In class, students often ask if it’s OK to use Wikipedia. As a main source — maybe, as it depends on how well-referenced the entry is and how credibile those references are. But most importantly, it’s a great place to start. Don’t know anything about a topic? Not sure what people talk or argue about re: your topic? Not sure what is being referenced in a text used in class? Use Wikipedia as your secondary source for background information.
For example, in class this term, we read a speech by President Obama re: immigration reform. It was delivered in El Paso at the Chamizal National Memorial. This choice of location was strategic, but none of the students knew what this memorial was commemorating. And, Obama referenced the DREAM Act, Isaac Asimov, I. M. Pei, and Andrew Carnegie. Few of the international students (well, or those raised in the U.S.) knew who/what these were and thus could not see the persuasive power behind what Obama was doing. Wikipedia to the rescue.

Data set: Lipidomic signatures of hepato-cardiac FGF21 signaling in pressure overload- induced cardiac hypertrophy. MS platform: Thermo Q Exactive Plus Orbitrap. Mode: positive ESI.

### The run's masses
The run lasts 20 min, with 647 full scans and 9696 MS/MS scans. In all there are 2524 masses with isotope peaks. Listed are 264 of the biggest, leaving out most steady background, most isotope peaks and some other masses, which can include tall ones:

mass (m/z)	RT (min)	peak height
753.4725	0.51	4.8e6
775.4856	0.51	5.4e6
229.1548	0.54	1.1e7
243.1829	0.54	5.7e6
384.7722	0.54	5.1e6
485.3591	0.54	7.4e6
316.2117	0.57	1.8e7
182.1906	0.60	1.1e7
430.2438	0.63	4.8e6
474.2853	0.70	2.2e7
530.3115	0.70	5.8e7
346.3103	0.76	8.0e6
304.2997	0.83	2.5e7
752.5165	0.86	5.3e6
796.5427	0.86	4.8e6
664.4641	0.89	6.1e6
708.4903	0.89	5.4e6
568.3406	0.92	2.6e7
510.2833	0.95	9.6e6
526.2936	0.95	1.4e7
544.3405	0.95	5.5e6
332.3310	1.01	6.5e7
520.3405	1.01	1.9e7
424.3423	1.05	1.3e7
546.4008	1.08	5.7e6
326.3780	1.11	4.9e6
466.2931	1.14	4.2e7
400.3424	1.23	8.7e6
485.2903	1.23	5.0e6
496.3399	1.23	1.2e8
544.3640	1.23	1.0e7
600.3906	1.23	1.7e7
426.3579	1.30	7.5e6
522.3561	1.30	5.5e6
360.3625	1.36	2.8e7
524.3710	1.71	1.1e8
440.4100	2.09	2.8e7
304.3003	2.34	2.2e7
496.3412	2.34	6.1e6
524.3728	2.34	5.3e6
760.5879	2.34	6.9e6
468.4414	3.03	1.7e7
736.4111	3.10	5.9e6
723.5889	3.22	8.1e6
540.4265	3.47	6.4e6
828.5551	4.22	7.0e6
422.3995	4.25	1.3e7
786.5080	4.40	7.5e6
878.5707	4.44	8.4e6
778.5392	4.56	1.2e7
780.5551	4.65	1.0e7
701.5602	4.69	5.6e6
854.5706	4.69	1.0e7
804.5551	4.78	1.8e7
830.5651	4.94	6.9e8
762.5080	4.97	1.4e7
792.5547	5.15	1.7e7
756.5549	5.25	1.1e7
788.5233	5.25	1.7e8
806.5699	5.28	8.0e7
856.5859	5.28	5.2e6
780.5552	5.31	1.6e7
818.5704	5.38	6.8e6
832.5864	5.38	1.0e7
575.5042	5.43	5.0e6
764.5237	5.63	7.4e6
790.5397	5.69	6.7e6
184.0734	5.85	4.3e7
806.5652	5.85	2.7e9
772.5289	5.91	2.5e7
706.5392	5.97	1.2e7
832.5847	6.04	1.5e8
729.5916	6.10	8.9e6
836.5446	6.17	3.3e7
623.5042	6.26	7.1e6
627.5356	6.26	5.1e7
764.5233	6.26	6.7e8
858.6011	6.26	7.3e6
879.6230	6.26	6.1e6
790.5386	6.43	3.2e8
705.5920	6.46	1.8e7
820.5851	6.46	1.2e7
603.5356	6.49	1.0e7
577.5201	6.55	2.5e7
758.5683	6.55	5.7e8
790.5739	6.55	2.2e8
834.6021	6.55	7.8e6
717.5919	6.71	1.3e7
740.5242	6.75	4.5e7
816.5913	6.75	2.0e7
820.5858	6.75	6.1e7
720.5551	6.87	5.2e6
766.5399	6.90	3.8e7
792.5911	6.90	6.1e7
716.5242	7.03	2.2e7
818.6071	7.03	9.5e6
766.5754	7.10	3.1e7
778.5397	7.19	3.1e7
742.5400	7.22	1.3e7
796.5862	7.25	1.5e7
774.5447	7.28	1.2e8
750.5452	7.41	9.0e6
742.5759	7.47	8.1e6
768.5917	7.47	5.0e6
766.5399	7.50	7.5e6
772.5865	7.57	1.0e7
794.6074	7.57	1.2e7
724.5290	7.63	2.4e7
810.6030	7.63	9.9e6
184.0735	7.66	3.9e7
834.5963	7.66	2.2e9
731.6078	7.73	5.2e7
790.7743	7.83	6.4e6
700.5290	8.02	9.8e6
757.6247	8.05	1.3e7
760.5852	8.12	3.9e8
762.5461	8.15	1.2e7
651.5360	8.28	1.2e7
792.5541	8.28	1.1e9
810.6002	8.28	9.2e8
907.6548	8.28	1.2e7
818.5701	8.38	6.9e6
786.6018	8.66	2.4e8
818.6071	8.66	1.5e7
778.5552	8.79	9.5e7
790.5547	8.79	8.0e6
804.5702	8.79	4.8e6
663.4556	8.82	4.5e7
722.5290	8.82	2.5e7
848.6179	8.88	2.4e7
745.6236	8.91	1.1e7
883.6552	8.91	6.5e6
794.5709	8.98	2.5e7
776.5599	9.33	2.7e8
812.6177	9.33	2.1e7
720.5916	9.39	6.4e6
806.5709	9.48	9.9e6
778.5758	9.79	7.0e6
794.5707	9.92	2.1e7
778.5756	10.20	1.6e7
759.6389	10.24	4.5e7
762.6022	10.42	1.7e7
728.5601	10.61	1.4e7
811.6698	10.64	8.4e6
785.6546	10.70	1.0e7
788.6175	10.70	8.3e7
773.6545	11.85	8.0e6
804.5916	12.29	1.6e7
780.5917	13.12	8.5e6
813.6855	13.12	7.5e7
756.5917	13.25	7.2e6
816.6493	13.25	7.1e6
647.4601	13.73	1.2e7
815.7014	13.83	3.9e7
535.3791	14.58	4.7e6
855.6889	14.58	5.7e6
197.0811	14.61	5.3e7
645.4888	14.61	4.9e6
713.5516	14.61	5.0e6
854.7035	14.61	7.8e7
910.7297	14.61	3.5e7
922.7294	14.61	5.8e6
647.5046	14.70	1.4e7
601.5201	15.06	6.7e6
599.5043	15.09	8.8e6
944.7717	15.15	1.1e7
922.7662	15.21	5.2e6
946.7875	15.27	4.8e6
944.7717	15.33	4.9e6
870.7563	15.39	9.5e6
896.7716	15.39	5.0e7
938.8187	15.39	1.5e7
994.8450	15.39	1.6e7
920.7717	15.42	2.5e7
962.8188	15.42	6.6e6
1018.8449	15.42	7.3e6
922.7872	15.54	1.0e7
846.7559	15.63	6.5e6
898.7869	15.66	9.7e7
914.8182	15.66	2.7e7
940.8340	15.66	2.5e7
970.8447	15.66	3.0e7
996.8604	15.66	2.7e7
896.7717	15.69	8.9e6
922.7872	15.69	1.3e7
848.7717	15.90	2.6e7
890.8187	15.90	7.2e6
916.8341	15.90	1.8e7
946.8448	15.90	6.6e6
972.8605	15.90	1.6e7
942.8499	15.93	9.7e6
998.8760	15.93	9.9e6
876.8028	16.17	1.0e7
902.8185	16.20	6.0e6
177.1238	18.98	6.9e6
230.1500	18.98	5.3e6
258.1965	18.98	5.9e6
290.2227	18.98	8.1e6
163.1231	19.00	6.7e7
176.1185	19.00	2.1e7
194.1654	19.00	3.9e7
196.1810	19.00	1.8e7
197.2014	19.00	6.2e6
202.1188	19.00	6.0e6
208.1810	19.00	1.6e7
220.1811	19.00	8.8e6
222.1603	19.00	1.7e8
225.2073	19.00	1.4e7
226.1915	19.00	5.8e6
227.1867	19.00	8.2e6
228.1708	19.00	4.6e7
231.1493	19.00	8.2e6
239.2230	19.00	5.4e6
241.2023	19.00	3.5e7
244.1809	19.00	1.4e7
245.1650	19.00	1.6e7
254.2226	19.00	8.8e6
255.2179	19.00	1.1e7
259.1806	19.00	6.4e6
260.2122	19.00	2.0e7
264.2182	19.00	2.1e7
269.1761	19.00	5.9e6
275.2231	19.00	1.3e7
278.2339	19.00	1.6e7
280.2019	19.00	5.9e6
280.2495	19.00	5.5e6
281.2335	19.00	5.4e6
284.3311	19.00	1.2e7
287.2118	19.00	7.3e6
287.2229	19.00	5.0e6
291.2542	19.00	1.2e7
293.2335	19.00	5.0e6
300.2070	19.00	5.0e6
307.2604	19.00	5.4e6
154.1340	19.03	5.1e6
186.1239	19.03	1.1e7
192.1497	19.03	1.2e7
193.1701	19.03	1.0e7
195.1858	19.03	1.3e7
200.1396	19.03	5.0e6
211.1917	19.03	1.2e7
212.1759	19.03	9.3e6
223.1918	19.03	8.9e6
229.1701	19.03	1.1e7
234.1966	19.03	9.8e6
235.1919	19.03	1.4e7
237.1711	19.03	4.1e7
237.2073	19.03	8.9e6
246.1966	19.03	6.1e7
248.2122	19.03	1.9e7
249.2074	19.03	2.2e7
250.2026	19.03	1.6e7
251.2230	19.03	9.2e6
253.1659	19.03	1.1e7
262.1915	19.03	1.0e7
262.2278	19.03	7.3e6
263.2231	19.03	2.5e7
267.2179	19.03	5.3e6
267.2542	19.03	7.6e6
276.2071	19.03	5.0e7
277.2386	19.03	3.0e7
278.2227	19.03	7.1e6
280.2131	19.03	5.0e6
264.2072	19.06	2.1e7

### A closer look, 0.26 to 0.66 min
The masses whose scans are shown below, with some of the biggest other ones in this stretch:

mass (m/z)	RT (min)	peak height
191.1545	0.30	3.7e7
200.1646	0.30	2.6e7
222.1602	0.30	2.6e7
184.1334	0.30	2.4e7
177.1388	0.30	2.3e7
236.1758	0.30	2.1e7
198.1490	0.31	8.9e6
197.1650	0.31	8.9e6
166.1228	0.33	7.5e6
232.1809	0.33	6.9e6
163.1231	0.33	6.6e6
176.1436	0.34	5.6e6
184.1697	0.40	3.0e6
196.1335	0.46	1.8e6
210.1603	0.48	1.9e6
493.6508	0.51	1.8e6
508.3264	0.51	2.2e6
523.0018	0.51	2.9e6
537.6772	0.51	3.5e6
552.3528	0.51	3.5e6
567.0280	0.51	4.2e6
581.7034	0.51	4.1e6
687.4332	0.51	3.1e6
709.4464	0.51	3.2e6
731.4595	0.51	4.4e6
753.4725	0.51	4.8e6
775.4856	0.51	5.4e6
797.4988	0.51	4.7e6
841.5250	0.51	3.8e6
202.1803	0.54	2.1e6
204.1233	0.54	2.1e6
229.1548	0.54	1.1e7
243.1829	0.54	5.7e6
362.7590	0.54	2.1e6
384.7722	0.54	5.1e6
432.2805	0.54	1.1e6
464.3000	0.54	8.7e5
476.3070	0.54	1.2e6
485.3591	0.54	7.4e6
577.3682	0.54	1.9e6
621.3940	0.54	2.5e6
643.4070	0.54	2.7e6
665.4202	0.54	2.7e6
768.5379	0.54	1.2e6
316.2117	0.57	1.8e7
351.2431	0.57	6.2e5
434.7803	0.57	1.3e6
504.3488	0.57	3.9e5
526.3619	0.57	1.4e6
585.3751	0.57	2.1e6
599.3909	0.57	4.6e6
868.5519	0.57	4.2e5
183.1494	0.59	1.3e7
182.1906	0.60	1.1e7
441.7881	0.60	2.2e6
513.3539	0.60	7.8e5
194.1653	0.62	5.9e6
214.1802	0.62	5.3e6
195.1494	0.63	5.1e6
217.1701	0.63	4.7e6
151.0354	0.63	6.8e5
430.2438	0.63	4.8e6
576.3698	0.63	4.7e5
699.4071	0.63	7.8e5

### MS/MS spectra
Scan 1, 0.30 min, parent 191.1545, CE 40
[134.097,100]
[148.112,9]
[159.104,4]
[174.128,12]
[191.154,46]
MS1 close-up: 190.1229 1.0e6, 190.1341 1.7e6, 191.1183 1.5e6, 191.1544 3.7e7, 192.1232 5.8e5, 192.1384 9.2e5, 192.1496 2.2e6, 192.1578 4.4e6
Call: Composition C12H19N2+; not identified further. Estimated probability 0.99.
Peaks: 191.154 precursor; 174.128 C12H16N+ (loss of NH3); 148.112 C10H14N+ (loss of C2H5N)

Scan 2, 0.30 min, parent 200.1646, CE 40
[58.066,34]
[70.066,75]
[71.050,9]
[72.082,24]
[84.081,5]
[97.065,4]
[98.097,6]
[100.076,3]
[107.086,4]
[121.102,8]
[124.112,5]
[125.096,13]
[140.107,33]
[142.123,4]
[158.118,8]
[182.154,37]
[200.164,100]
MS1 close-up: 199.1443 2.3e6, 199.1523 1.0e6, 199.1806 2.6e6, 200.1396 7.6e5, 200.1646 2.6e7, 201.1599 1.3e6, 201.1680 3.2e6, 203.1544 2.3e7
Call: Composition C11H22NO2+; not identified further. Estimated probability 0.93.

Our next essay will examine DACA (Obama’s Executive Order — Deferred Action for Childhood Arrivals). Not much on Wikipedia yet, but the ‘stub’ entry does link to two good sources for background.
There are, however, many more interesting ways to use Wikipedia. I attended a workshop by Christine Tardy at the Symposium on Second Language Writing at Arizona State a few years ago. She talked about an assignment she uses in her writing classes that capitalizes on this forum.
For a description of the assignment, see Writing for the World: Wikipedia as an Introduction to Academic Writing.
For an interesting set of blog posts in response, see Changed my prejudice against Wikipedia .